“The US alcoholic beverage market operates under a three-tier system made up of manufacturers in the first tier, a second tier comprised of importers, distributors or wholesalers who purchase the product from the manufacturer, and a third tier of retailers.

“Under this system, New Zealand producers are unable to sell directly to US consumers. And it’s therefore essential New Zealand brands work closely with their US distributors – who are in regular dialogue with retailers – so they can better understand changes in the way US consumers are purchasing wine.”

Mr Higgins said the role of e-commerce should be a core component of any discussions between New Zealand brands and their distributors.

“New Zealand wine producers – and particularly those who generate a larger proportion of their sales via the US on-premise channel – will need to start thinking more broadly than they have in the past about the role of e-commerce.” he said.

“And in particular they’ll need to consider how e-commerce at the US retail level will evolve, and how distribution partners are preparing for this.”

Mr Higgins said an increased focus on e-commerce would also be wise for New Zealand wine producers, given wine markets across the globe are experiencing similar challenges to the US.

“With on-premise sales likely to be lower moving forward, many wine companies around the world are reaching the conclusion that e-commerce will need to play a more prominent role in their strategy,” he said.

“Once that conclusion is reached, companies then need to ask themselves a series of pragmatic follow-up questions about how to proceed. These questions include how they think about e-commerce within the organisation?, whether they should buy or build an e-commerce team? and where should it sit within the organisation?”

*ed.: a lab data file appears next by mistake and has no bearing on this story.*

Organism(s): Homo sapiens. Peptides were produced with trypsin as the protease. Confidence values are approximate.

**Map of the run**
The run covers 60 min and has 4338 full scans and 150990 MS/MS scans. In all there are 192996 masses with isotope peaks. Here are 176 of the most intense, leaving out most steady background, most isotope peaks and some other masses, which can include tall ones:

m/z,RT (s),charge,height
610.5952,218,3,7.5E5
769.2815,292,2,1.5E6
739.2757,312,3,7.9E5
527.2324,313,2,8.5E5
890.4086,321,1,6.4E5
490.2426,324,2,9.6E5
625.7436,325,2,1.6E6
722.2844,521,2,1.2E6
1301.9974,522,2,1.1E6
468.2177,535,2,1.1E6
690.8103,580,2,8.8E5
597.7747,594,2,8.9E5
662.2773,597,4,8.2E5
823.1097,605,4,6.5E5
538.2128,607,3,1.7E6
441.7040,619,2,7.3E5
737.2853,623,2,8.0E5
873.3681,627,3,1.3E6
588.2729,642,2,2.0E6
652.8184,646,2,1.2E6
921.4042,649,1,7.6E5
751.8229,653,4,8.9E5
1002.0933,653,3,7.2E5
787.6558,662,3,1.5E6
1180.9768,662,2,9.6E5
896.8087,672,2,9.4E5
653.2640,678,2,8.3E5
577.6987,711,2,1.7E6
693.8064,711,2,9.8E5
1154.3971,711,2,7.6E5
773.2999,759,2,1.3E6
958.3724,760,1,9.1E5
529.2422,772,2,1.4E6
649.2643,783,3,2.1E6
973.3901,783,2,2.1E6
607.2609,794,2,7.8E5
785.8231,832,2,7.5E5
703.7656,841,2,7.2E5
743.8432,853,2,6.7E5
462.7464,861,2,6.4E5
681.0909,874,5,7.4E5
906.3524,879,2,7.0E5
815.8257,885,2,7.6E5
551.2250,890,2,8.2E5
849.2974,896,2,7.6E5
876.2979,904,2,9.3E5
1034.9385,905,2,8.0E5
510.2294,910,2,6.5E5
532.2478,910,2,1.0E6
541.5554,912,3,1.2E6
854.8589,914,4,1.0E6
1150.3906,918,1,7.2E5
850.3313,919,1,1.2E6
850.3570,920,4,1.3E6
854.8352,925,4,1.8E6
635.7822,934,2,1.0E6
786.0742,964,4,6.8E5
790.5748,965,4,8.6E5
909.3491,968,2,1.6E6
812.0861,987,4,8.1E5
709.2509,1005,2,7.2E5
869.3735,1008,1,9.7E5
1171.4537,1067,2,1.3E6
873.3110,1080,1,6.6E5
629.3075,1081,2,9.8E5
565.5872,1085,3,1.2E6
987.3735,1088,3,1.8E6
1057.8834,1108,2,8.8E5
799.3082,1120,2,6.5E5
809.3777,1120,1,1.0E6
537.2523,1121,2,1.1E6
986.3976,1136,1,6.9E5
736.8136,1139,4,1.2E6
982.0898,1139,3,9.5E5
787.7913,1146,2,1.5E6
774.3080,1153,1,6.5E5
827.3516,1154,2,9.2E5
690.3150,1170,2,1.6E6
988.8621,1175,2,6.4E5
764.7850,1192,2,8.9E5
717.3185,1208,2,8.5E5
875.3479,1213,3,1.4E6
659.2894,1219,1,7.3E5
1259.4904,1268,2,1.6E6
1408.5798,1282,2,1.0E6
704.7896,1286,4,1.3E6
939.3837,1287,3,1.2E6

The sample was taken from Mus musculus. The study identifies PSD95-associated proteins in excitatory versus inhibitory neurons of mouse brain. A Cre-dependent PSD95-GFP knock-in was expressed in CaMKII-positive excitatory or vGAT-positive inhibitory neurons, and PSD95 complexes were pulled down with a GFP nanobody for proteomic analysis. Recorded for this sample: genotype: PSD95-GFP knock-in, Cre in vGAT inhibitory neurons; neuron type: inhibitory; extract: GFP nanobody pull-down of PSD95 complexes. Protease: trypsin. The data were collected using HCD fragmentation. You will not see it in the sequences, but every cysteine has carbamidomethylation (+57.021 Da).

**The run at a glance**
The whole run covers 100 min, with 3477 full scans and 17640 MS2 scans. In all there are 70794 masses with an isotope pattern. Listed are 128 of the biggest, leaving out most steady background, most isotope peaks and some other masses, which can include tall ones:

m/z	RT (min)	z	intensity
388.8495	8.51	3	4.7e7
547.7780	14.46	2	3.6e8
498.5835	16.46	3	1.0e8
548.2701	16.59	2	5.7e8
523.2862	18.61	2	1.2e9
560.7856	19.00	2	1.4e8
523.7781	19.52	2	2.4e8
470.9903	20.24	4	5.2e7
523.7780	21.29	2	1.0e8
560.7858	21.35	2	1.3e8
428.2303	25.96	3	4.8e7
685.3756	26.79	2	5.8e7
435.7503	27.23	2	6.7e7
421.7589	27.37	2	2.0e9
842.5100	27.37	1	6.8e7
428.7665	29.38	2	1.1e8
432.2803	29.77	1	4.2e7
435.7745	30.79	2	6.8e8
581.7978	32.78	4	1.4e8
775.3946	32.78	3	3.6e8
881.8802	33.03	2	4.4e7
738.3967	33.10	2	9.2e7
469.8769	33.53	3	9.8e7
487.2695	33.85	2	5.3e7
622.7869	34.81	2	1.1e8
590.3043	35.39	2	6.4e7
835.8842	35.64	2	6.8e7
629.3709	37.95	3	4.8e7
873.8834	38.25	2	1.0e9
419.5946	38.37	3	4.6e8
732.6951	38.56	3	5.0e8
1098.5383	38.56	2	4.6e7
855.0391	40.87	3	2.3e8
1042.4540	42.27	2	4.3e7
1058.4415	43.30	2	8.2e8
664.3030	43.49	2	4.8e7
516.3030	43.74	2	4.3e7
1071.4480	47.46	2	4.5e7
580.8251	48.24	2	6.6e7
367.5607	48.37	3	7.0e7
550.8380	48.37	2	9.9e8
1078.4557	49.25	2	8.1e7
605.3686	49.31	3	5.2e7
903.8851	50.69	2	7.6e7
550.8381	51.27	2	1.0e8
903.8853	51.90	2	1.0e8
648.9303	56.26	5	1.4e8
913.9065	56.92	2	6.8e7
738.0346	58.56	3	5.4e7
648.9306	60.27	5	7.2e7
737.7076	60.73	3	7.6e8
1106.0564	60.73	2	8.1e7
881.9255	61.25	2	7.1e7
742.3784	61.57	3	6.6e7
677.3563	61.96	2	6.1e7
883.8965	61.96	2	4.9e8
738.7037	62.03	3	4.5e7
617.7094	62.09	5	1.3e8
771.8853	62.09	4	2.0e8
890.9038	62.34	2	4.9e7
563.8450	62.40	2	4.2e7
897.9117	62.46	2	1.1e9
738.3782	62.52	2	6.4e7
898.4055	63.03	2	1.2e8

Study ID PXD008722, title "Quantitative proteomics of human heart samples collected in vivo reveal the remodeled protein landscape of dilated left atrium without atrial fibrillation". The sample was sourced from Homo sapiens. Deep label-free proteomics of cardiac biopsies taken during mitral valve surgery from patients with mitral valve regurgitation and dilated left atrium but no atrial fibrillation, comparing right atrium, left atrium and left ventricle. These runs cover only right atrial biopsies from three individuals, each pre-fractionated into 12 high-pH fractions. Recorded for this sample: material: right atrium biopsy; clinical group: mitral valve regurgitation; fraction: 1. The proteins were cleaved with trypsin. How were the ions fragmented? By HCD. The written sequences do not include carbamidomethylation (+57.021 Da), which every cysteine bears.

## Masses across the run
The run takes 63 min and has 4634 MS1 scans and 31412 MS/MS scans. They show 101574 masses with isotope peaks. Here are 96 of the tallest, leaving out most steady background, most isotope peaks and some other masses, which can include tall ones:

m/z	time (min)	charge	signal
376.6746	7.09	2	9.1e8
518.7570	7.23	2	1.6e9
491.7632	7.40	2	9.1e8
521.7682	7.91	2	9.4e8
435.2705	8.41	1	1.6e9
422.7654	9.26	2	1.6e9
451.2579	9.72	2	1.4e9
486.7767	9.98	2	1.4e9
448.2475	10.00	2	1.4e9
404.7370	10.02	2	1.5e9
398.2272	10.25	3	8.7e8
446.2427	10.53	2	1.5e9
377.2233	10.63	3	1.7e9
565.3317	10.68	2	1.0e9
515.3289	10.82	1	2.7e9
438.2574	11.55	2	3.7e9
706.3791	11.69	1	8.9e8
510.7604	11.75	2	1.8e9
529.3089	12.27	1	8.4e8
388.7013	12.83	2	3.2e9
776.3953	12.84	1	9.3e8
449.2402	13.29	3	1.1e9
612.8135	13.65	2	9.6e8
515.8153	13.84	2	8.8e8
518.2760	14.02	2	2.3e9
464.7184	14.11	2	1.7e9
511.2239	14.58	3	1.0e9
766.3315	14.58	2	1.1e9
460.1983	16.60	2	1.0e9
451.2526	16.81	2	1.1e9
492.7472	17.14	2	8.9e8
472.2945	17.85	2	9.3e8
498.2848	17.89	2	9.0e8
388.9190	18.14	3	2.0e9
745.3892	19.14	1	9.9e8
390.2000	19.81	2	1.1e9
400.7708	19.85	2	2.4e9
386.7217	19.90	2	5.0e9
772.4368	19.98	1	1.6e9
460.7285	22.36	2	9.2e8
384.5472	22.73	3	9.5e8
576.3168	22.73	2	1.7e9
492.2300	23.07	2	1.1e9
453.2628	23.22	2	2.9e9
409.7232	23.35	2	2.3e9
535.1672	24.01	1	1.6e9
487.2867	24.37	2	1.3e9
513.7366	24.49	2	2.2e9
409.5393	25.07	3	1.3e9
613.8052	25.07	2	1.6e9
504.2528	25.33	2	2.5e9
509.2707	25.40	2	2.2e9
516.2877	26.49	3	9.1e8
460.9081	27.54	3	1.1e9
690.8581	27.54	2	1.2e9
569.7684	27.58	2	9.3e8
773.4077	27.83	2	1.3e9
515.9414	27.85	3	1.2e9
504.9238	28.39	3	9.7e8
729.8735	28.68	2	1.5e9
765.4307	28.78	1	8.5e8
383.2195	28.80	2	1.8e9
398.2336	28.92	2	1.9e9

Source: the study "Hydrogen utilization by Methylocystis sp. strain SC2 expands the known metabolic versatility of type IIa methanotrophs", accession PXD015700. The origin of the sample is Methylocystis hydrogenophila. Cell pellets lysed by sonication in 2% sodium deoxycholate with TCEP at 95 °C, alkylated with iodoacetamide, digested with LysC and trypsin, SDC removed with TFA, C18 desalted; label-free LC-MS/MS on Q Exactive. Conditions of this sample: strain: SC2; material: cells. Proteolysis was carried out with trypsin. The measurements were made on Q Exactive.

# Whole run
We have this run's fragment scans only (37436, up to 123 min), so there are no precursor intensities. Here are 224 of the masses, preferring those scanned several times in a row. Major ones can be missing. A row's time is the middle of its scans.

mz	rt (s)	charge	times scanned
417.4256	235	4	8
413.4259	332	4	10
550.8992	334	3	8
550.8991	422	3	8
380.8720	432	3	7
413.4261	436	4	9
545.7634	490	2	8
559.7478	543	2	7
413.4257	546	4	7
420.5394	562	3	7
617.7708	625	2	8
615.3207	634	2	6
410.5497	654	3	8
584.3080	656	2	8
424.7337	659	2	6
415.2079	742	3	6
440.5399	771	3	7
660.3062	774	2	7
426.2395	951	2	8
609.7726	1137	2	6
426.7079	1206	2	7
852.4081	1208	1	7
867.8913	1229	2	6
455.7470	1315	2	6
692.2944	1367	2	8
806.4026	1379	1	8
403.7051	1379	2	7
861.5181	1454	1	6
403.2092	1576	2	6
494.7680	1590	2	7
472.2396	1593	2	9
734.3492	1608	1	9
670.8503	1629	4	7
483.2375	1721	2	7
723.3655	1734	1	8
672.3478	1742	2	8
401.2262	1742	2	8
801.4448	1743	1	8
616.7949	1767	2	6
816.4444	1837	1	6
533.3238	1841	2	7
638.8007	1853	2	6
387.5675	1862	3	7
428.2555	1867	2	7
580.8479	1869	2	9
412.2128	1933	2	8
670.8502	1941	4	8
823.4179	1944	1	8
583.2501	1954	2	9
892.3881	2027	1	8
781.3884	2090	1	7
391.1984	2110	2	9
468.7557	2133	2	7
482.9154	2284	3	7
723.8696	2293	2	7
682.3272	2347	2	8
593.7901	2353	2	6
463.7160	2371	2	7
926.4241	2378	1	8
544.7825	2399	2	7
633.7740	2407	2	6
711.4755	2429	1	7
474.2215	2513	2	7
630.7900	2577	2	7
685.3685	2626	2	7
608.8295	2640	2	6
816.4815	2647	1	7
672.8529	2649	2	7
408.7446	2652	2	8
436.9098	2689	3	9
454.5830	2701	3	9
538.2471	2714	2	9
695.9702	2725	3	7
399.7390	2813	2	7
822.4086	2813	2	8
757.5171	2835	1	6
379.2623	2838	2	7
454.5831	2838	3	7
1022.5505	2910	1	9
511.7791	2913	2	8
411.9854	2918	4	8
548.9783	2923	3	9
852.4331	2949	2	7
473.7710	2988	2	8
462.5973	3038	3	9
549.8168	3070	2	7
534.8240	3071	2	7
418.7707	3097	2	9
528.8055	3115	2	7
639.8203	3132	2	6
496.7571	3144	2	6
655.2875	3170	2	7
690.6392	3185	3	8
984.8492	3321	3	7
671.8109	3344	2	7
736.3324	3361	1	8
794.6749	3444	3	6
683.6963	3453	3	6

Mr Higgins said Tsingtao, the Chinese beer company, provided one recent example of a beverages company which has used e-commerce to increase sales.

“Tsingtao used lockdown measures in China as an opportunity to further create a network of ‘community distributors’ – essentially social media influencers working on commission –that has been extremely successful by a number of measures,” he said.

“Alcoholic beverage brands here in New Zealand and around the world will increasingly need to find new, innovative ways to connect with consumers, wherever they are, in a digital environment and to help drive sales across channels.”


Rabobank New Zealand is a part of the global Rabobank Group, the world’s leading specialist in food and agribusiness banking. Rabobank has nearly 120 years’ experience providing customised banking and finance solutions to businesses involved in all aspects of food and agribusiness. Rabobank is structured as a cooperative and operates in 40 countries, servicing the needs of about 8.6 million clients worldwide through a network of close to 1000 offices and branches. Rabobank New Zealand is one of the country's leading agricultural lenders and a significant provider of business and corporate banking and financial services to the New Zealand food and agribusiness sector. The bank has 32 branches throughout New Zealand.


Media contacts:

David Johnston
Marketing & Media Relations Manager
Rabobank New Zealand
Phone: 04 819 2711 or 027 477 8153

Denise Shaw
Head of Media Relations 
Rabobank Australia & New Zealand 
Phone: +612 8115 2744 or +61 2 439 603 525